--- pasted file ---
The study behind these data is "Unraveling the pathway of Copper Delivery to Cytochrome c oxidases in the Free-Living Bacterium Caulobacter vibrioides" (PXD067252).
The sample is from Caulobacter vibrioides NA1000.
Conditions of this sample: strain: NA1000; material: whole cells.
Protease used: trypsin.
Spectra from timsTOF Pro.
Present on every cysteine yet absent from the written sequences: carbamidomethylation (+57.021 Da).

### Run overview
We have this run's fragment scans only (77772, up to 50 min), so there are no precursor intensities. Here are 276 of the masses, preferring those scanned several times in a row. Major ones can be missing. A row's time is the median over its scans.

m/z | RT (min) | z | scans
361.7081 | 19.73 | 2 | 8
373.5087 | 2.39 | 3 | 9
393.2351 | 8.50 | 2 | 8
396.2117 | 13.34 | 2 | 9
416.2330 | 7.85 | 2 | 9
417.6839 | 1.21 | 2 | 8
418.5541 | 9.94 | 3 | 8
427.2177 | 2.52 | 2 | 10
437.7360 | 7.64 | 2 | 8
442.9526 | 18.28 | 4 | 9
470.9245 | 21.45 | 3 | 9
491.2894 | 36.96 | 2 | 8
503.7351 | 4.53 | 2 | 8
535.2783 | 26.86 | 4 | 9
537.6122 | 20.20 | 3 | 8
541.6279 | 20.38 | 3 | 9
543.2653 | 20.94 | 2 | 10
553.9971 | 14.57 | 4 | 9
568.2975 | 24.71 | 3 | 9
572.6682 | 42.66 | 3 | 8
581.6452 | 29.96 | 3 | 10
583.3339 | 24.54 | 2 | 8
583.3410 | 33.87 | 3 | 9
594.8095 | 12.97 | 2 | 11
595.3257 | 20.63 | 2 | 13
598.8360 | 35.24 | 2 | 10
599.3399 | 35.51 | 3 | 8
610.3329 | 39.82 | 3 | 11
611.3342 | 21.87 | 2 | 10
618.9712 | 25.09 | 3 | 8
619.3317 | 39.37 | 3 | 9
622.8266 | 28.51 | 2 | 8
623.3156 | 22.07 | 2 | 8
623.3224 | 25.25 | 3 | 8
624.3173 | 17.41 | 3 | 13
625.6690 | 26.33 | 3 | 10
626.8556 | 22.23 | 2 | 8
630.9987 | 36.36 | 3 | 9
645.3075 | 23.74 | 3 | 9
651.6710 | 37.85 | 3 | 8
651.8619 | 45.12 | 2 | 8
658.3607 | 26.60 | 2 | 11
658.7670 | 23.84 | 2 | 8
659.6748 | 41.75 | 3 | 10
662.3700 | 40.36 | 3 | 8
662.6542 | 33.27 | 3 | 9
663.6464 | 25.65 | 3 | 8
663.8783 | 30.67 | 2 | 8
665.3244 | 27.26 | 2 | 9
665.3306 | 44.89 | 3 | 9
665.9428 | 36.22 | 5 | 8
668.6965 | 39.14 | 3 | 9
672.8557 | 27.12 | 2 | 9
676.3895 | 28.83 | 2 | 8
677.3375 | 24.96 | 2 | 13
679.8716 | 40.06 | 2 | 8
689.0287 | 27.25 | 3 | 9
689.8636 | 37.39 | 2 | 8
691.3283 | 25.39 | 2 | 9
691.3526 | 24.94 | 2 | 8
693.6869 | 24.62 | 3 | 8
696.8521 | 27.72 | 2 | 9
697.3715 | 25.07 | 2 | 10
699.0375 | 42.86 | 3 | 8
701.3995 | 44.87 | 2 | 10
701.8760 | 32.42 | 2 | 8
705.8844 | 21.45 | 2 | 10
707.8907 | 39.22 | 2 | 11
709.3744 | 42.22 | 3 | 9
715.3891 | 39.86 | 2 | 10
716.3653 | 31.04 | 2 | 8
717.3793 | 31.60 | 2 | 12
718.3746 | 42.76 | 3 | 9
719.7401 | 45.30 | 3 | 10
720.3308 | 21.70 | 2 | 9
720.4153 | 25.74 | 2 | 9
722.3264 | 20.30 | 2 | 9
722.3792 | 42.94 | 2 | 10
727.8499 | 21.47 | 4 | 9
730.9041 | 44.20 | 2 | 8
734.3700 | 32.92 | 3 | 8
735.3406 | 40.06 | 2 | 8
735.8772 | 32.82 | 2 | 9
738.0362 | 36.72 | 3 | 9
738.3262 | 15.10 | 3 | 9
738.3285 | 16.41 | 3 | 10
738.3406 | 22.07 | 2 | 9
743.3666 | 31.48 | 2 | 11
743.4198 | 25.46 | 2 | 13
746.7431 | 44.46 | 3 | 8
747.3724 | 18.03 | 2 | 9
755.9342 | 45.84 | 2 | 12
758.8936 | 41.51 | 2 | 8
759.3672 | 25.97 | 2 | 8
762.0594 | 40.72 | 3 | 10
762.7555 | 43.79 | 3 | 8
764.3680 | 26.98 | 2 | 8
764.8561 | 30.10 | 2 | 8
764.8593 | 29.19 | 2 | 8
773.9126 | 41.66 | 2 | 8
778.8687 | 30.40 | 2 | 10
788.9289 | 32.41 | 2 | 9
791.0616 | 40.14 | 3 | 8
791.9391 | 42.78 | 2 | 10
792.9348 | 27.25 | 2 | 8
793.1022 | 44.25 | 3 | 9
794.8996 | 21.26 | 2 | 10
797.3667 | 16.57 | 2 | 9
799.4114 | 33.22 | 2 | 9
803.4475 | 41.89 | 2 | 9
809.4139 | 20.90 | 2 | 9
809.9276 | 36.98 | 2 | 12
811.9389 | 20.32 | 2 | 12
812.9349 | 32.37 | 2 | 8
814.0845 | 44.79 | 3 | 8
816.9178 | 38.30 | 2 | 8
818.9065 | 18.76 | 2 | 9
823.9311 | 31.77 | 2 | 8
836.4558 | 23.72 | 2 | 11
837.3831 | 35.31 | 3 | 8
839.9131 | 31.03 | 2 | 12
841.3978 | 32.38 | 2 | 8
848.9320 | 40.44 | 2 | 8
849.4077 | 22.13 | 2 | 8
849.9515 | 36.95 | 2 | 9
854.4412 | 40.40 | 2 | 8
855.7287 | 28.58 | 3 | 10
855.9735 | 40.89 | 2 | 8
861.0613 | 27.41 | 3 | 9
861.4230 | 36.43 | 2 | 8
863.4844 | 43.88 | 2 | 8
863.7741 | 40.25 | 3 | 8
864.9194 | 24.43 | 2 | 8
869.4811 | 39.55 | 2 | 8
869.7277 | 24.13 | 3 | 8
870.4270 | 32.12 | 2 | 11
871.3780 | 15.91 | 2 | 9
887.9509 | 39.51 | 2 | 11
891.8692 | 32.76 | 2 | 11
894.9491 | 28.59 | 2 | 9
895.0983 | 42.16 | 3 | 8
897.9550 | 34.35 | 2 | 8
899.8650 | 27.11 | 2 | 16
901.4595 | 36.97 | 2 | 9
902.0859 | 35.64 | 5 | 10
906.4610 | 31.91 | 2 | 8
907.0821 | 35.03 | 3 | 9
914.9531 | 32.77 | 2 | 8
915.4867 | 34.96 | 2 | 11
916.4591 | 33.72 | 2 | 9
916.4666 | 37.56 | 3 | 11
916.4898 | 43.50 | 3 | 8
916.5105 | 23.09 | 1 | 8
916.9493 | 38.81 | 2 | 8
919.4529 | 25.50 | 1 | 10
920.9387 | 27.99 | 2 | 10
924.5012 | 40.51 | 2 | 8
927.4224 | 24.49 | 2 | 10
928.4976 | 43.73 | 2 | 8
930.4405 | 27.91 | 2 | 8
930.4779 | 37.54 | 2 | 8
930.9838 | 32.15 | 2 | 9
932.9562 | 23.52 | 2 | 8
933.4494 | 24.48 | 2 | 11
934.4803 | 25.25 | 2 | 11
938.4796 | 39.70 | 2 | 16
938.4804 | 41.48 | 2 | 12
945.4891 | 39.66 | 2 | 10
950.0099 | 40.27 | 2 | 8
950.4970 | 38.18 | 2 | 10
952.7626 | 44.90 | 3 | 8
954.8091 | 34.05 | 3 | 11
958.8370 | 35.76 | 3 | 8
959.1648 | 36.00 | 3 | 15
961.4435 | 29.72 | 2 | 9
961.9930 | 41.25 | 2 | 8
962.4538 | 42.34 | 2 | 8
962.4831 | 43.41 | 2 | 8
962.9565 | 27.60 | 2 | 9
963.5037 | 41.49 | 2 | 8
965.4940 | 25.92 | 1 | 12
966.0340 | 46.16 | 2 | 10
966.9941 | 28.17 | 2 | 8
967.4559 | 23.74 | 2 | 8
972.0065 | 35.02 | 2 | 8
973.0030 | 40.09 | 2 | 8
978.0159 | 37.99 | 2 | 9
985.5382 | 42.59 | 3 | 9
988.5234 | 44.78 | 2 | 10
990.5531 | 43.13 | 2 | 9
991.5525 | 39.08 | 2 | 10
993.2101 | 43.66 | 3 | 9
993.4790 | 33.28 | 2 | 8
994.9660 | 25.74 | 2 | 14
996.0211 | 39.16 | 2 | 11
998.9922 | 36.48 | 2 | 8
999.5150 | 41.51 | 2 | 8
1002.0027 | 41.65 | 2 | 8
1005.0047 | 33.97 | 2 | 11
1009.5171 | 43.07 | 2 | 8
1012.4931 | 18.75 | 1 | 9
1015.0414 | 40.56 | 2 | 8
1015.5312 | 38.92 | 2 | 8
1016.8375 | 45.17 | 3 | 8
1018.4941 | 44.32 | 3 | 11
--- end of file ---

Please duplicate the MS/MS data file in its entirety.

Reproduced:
The study behind these data is "Unraveling the pathway of Copper Delivery to Cytochrome c oxidases in the Free-Living Bacterium Caulobacter vibrioides" (PXD067252).
The sample is from Caulobacter vibrioides NA1000.
Conditions of this sample: strain: NA1000; material: whole cells.
Protease used: trypsin.
Spectra from timsTOF Pro.
Present on every cysteine yet absent from the written sequences: carbamidomethylation (+57.021 Da).

### Run overview
We have this run's fragment scans only (77772, up to 50 min), so there are no precursor intensities. Here are 276 of the masses, preferring those scanned several times in a row. Major ones can be missing. A row's time is the median over its scans.

m/z | RT (min) | z | scans
361.7081 | 19.73 | 2 | 8
373.5087 | 2.39 | 3 | 9
393.2351 | 8.50 | 2 | 8
396.2117 | 13.34 | 2 | 9
416.2330 | 7.85 | 2 | 9
417.6839 | 1.21 | 2 | 8
418.5541 | 9.94 | 3 | 8
427.2177 | 2.52 | 2 | 10
437.7360 | 7.64 | 2 | 8
442.9526 | 18.28 | 4 | 9
470.9245 | 21.45 | 3 | 9
491.2894 | 36.96 | 2 | 8
503.7351 | 4.53 | 2 | 8
535.2783 | 26.86 | 4 | 9
537.6122 | 20.20 | 3 | 8
541.6279 | 20.38 | 3 | 9
543.2653 | 20.94 | 2 | 10
553.9971 | 14.57 | 4 | 9
568.2975 | 24.71 | 3 | 9
572.6682 | 42.66 | 3 | 8
581.6452 | 29.96 | 3 | 10
583.3339 | 24.54 | 2 | 8
583.3410 | 33.87 | 3 | 9
594.8095 | 12.97 | 2 | 11
595.3257 | 20.63 | 2 | 13
598.8360 | 35.24 | 2 | 10
599.3399 | 35.51 | 3 | 8
610.3329 | 39.82 | 3 | 11
611.3342 | 21.87 | 2 | 10
618.9712 | 25.09 | 3 | 8
619.3317 | 39.37 | 3 | 9
622.8266 | 28.51 | 2 | 8
623.3156 | 22.07 | 2 | 8
623.3224 | 25.25 | 3 | 8
624.3173 | 17.41 | 3 | 13
625.6690 | 26.33 | 3 | 10
626.8556 | 22.23 | 2 | 8
630.9987 | 36.36 | 3 | 9
645.3075 | 23.74 | 3 | 9
651.6710 | 37.85 | 3 | 8
651.8619 | 45.12 | 2 | 8
658.3607 | 26.60 | 2 | 11
658.7670 | 23.84 | 2 | 8
659.6748 | 41.75 | 3 | 10
662.3700 | 40.36 | 3 | 8
662.6542 | 33.27 | 3 | 9
663.6464 | 25.65 | 3 | 8
663.8783 | 30.67 | 2 | 8
665.3244 | 27.26 | 2 | 9
665.3306 | 44.89 | 3 | 9
665.9428 | 36.22 | 5 | 8
668.6965 | 39.14 | 3 | 9
672.8557 | 27.12 | 2 | 9
676.3895 | 28.83 | 2 | 8
677.3375 | 24.96 | 2 | 13
679.8716 | 40.06 | 2 | 8
689.0287 | 27.25 | 3 | 9
689.8636 | 37.39 | 2 | 8
691.3283 | 25.39 | 2 | 9
691.3526 | 24.94 | 2 | 8
693.6869 | 24.62 | 3 | 8
696.8521 | 27.72 | 2 | 9
697.3715 | 25.07 | 2 | 10
699.0375 | 42.86 | 3 | 8
701.3995 | 44.87 | 2 | 10
701.8760 | 32.42 | 2 | 8
705.8844 | 21.45 | 2 | 10
707.8907 | 39.22 | 2 | 11
709.3744 | 42.22 | 3 | 9
715.3891 | 39.86 | 2 | 10
716.3653 | 31.04 | 2 | 8
717.3793 | 31.60 | 2 | 12
718.3746 | 42.76 | 3 | 9
719.7401 | 45.30 | 3 | 10
720.3308 | 21.70 | 2 | 9
720.4153 | 25.74 | 2 | 9
722.3264 | 20.30 | 2 | 9
722.3792 | 42.94 | 2 | 10
727.8499 | 21.47 | 4 | 9
730.9041 | 44.20 | 2 | 8
734.3700 | 32.92 | 3 | 8
735.3406 | 40.06 | 2 | 8
735.8772 | 32.82 | 2 | 9
738.0362 | 36.72 | 3 | 9
738.3262 | 15.10 | 3 | 9
738.3285 | 16.41 | 3 | 10
738.3406 | 22.07 | 2 | 9
743.3666 | 31.48 | 2 | 11
743.4198 | 25.46 | 2 | 13
746.7431 | 44.46 | 3 | 8
747.3724 | 18.03 | 2 | 9
755.9342 | 45.84 | 2 | 12
758.8936 | 41.51 | 2 | 8
759.3672 | 25.97 | 2 | 8
762.0594 | 40.72 | 3 | 10
762.7555 | 43.79 | 3 | 8
764.3680 | 26.98 | 2 | 8
764.8561 | 30.10 | 2 | 8
764.8593 | 29.19 | 2 | 8
773.9126 | 41.66 | 2 | 8
778.8687 | 30.40 | 2 | 10
788.9289 | 32.41 | 2 | 9
791.0616 | 40.14 | 3 | 8
791.9391 | 42.78 | 2 | 10
792.9348 | 27.25 | 2 | 8
793.1022 | 44.25 | 3 | 9
794.8996 | 21.26 | 2 | 10
797.3667 | 16.57 | 2 | 9
799.4114 | 33.22 | 2 | 9
803.4475 | 41.89 | 2 | 9
809.4139 | 20.90 | 2 | 9
809.9276 | 36.98 | 2 | 12
811.9389 | 20.32 | 2 | 12
812.9349 | 32.37 | 2 | 8
814.0845 | 44.79 | 3 | 8
816.9178 | 38.30 | 2 | 8
818.9065 | 18.76 | 2 | 9
823.9311 | 31.77 | 2 | 8
836.4558 | 23.72 | 2 | 11
837.3831 | 35.31 | 3 | 8
839.9131 | 31.03 | 2 | 12
841.3978 | 32.38 | 2 | 8
848.9320 | 40.44 | 2 | 8
849.4077 | 22.13 | 2 | 8
849.9515 | 36.95 | 2 | 9
854.4412 | 40.40 | 2 | 8
855.7287 | 28.58 | 3 | 10
855.9735 | 40.89 | 2 | 8
861.0613 | 27.41 | 3 | 9
861.4230 | 36.43 | 2 | 8
863.4844 | 43.88 | 2 | 8
863.7741 | 40.25 | 3 | 8
864.9194 | 24.43 | 2 | 8
869.4811 | 39.55 | 2 | 8
869.7277 | 24.13 | 3 | 8
870.4270 | 32.12 | 2 | 11
871.3780 | 15.91 | 2 | 9
887.9509 | 39.51 | 2 | 11
891.8692 | 32.76 | 2 | 11
894.9491 | 28.59 | 2 | 9
895.0983 | 42.16 | 3 | 8
897.9550 | 34.35 | 2 | 8
899.8650 | 27.11 | 2 | 16
901.4595 | 36.97 | 2 | 9
902.0859 | 35.64 | 5 | 10
906.4610 | 31.91 | 2 | 8
907.0821 | 35.03 | 3 | 9
914.9531 | 32.77 | 2 | 8
915.4867 | 34.96 | 2 | 11
916.4591 | 33.72 | 2 | 9
916.4666 | 37.56 | 3 | 11
916.4898 | 43.50 | 3 | 8
916.5105 | 23.09 | 1 | 8
916.9493 | 38.81 | 2 | 8
919.4529 | 25.50 | 1 | 10
920.9387 | 27.99 | 2 | 10
924.5012 | 40.51 | 2 | 8
927.4224 | 24.49 | 2 | 10
928.4976 | 43.73 | 2 | 8
930.4405 | 27.91 | 2 | 8
930.4779 | 37.54 | 2 | 8
930.9838 | 32.15 | 2 | 9
932.9562 | 23.52 | 2 | 8
933.4494 | 24.48 | 2 | 11
934.4803 | 25.25 | 2 | 11
938.4796 | 39.70 | 2 | 16
938.4804 | 41.48 | 2 | 12
945.4891 | 39.66 | 2 | 10
950.0099 | 40.27 | 2 | 8
950.4970 | 38.18 | 2 | 10
952.7626 | 44.90 | 3 | 8
954.8091 | 34.05 | 3 | 11
958.8370 | 35.76 | 3 | 8
959.1648 | 36.00 | 3 | 15
961.4435 | 29.72 | 2 | 9
961.9930 | 41.25 | 2 | 8
962.4538 | 42.34 | 2 | 8
962.4831 | 43.41 | 2 | 8
962.9565 | 27.60 | 2 | 9
963.5037 | 41.49 | 2 | 8
965.4940 | 25.92 | 1 | 12
966.0340 | 46.16 | 2 | 10
966.9941 | 28.17 | 2 | 8
967.4559 | 23.74 | 2 | 8
972.0065 | 35.02 | 2 | 8
973.0030 | 40.09 | 2 | 8
978.0159 | 37.99 | 2 | 9
985.5382 | 42.59 | 3 | 9
988.5234 | 44.78 | 2 | 10
990.5531 | 43.13 | 2 | 9
991.5525 | 39.08 | 2 | 10
993.2101 | 43.66 | 3 | 9
993.4790 | 33.28 | 2 | 8
994.9660 | 25.74 | 2 | 14
996.0211 | 39.16 | 2 | 11
998.9922 | 36.48 | 2 | 8
999.5150 | 41.51 | 2 | 8
1002.0027 | 41.65 | 2 | 8
1005.0047 | 33.97 | 2 | 11
1009.5171 | 43.07 | 2 | 8
1012.4931 | 18.75 | 1 | 9
1015.0414 | 40.56 | 2 | 8
1015.5312 | 38.92 | 2 | 8
1016.8375 | 45.17 | 3 | 8
1018.4941 | 44.32 | 3 | 11